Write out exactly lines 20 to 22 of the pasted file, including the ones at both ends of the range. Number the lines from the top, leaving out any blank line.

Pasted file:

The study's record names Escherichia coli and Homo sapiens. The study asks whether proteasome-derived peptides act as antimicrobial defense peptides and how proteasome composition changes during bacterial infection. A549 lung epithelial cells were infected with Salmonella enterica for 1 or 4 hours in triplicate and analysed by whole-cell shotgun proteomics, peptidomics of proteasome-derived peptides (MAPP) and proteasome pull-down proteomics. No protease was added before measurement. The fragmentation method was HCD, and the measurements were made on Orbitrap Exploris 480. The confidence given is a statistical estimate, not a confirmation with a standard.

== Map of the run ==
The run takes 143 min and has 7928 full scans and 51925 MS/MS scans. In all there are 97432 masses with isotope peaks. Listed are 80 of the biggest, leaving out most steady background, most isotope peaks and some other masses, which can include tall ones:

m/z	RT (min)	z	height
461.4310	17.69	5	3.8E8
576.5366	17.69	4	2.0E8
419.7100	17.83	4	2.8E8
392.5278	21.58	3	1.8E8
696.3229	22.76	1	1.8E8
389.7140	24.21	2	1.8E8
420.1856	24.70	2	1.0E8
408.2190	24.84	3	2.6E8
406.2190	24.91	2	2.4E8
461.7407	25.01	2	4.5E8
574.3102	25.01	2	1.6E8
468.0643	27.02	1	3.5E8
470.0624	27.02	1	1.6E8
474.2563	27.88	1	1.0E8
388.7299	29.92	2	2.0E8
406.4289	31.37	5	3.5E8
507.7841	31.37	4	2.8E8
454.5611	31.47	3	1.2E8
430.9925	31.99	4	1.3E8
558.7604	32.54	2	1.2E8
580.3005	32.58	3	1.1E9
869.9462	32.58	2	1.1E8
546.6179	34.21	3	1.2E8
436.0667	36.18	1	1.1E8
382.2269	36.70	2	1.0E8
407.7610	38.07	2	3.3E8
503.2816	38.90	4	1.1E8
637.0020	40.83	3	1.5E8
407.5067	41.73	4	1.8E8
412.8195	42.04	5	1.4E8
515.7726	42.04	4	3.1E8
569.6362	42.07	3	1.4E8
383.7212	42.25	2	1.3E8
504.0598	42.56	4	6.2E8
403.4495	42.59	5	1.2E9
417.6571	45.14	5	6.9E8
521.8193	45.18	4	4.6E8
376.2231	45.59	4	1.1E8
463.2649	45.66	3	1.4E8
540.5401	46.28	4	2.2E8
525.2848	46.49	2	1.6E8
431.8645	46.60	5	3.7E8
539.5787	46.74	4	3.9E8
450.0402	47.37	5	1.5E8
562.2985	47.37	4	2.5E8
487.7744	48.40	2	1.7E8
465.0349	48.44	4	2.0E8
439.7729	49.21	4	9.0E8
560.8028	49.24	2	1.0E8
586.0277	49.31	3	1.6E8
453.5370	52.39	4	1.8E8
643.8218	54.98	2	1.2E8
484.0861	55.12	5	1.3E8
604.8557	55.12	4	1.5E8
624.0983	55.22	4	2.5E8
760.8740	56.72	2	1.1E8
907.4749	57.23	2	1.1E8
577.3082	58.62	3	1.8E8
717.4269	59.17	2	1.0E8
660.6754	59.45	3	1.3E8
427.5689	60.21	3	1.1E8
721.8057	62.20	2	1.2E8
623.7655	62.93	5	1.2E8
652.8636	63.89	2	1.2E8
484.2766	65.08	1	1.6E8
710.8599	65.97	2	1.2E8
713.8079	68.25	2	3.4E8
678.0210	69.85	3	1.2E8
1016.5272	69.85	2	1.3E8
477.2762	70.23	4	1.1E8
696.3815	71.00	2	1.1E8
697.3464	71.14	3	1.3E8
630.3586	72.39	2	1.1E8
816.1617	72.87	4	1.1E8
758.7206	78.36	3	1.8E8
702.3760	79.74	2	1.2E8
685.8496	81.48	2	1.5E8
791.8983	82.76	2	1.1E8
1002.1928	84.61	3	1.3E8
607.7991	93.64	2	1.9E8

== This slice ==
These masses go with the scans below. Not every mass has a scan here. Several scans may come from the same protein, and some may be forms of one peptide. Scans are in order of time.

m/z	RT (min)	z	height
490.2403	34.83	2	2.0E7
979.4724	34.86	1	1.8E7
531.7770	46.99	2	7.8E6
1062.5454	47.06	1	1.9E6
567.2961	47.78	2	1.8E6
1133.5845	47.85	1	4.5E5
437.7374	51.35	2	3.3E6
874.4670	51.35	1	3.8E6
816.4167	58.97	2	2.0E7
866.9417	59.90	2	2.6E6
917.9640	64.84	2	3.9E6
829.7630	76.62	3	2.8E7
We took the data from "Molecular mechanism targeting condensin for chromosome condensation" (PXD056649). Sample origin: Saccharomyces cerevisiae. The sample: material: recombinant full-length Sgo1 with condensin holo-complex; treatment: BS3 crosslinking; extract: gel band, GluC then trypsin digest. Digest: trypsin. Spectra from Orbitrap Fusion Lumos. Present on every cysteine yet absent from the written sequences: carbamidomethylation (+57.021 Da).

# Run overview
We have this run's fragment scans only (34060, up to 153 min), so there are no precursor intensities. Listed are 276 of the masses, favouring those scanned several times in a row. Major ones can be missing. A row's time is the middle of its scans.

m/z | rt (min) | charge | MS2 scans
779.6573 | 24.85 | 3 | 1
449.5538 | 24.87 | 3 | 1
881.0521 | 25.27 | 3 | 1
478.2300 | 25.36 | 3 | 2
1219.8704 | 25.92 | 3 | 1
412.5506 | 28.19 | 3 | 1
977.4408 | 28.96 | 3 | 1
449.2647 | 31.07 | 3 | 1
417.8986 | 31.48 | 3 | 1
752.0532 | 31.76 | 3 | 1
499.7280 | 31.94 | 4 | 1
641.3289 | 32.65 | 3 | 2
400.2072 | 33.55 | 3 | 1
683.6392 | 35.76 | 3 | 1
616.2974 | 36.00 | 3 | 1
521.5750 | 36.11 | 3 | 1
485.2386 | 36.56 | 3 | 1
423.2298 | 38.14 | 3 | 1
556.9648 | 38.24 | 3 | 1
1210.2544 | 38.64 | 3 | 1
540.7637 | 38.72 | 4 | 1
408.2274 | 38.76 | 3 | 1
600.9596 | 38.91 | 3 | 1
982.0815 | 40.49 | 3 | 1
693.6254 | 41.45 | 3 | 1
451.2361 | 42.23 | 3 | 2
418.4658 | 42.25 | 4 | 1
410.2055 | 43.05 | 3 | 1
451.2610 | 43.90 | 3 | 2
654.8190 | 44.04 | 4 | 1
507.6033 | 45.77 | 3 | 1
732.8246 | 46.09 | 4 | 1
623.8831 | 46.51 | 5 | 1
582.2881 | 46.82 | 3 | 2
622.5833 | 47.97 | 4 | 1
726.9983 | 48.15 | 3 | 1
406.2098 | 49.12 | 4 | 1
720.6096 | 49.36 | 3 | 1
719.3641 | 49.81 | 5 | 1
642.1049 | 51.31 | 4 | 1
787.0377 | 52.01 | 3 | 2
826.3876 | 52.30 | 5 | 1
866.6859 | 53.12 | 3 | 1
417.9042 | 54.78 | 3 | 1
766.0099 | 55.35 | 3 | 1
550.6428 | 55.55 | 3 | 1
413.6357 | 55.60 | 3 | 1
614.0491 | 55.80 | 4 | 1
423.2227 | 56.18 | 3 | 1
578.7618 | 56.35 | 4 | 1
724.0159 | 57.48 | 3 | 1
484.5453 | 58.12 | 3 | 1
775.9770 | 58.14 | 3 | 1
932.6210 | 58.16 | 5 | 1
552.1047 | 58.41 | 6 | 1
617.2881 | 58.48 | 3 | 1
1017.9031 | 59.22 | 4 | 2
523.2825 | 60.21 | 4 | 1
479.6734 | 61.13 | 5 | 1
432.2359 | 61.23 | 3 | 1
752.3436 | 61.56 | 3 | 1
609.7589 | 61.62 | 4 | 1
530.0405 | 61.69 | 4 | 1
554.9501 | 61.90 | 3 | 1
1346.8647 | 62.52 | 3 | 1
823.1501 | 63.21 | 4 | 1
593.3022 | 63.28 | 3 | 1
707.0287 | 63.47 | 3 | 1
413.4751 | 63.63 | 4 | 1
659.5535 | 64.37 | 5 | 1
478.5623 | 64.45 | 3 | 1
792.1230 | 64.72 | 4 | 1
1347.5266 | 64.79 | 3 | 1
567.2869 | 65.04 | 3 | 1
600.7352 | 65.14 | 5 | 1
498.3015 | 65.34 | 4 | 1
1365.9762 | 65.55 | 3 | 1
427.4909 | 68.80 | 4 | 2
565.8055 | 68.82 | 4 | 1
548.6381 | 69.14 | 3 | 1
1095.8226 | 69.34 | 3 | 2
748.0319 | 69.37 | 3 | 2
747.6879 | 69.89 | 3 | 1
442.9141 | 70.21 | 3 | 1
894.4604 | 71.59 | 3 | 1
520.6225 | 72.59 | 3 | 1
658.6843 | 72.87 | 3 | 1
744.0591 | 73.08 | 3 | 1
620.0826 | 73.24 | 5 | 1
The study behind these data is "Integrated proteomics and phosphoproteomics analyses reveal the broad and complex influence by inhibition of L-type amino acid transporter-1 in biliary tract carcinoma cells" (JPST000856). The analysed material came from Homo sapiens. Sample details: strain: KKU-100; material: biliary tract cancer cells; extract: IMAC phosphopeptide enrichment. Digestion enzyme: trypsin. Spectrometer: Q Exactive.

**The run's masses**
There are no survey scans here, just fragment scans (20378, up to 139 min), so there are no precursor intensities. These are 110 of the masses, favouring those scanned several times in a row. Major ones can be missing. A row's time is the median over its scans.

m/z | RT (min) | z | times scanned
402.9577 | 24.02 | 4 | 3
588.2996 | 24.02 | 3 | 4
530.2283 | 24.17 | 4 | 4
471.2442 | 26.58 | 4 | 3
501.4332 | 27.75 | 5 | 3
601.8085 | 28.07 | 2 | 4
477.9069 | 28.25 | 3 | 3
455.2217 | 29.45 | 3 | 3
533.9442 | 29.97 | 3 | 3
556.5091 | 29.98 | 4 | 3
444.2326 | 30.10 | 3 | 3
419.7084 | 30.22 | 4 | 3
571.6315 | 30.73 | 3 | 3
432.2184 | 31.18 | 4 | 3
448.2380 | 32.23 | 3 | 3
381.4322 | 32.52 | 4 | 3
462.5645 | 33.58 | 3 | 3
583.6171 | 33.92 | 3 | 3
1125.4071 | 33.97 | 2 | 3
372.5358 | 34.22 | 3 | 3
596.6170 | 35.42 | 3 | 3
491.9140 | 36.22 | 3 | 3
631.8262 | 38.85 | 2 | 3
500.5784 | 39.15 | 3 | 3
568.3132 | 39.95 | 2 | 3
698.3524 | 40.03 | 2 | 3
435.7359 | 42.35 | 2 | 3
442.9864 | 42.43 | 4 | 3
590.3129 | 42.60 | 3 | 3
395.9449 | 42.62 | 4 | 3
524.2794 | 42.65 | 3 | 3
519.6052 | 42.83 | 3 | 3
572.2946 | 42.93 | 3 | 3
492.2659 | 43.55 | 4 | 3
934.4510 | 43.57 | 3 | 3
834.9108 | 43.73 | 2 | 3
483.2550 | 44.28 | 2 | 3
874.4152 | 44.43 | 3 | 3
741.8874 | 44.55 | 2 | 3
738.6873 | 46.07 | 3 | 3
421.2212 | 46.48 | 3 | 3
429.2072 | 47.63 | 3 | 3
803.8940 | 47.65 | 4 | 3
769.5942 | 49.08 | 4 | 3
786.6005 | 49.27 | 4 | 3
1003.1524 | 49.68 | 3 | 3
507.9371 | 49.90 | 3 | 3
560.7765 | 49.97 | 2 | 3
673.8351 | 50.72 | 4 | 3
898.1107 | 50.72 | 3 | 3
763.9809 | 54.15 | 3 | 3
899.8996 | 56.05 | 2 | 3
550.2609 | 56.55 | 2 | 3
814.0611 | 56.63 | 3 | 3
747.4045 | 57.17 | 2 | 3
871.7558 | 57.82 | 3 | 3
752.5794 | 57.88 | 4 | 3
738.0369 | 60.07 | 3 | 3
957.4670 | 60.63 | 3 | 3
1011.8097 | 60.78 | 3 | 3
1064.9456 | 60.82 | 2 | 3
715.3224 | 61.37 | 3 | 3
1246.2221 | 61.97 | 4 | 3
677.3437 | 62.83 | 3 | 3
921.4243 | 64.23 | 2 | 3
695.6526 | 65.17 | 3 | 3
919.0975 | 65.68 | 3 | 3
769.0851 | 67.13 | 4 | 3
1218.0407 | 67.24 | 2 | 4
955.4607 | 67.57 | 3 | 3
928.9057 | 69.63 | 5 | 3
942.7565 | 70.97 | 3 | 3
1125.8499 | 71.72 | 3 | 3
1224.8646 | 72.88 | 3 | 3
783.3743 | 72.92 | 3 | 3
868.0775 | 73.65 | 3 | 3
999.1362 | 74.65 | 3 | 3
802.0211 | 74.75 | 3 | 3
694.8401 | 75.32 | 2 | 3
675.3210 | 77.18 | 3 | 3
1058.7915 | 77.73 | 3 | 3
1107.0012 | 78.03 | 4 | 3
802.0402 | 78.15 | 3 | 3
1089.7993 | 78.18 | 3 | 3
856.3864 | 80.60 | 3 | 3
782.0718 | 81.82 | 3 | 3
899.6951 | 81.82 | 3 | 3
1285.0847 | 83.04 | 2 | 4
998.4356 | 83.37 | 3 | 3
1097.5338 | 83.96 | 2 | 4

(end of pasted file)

406.4289	31.37	5	3.5E8
507.7841	31.37	4	2.8E8
454.5611	31.47	3	1.2E8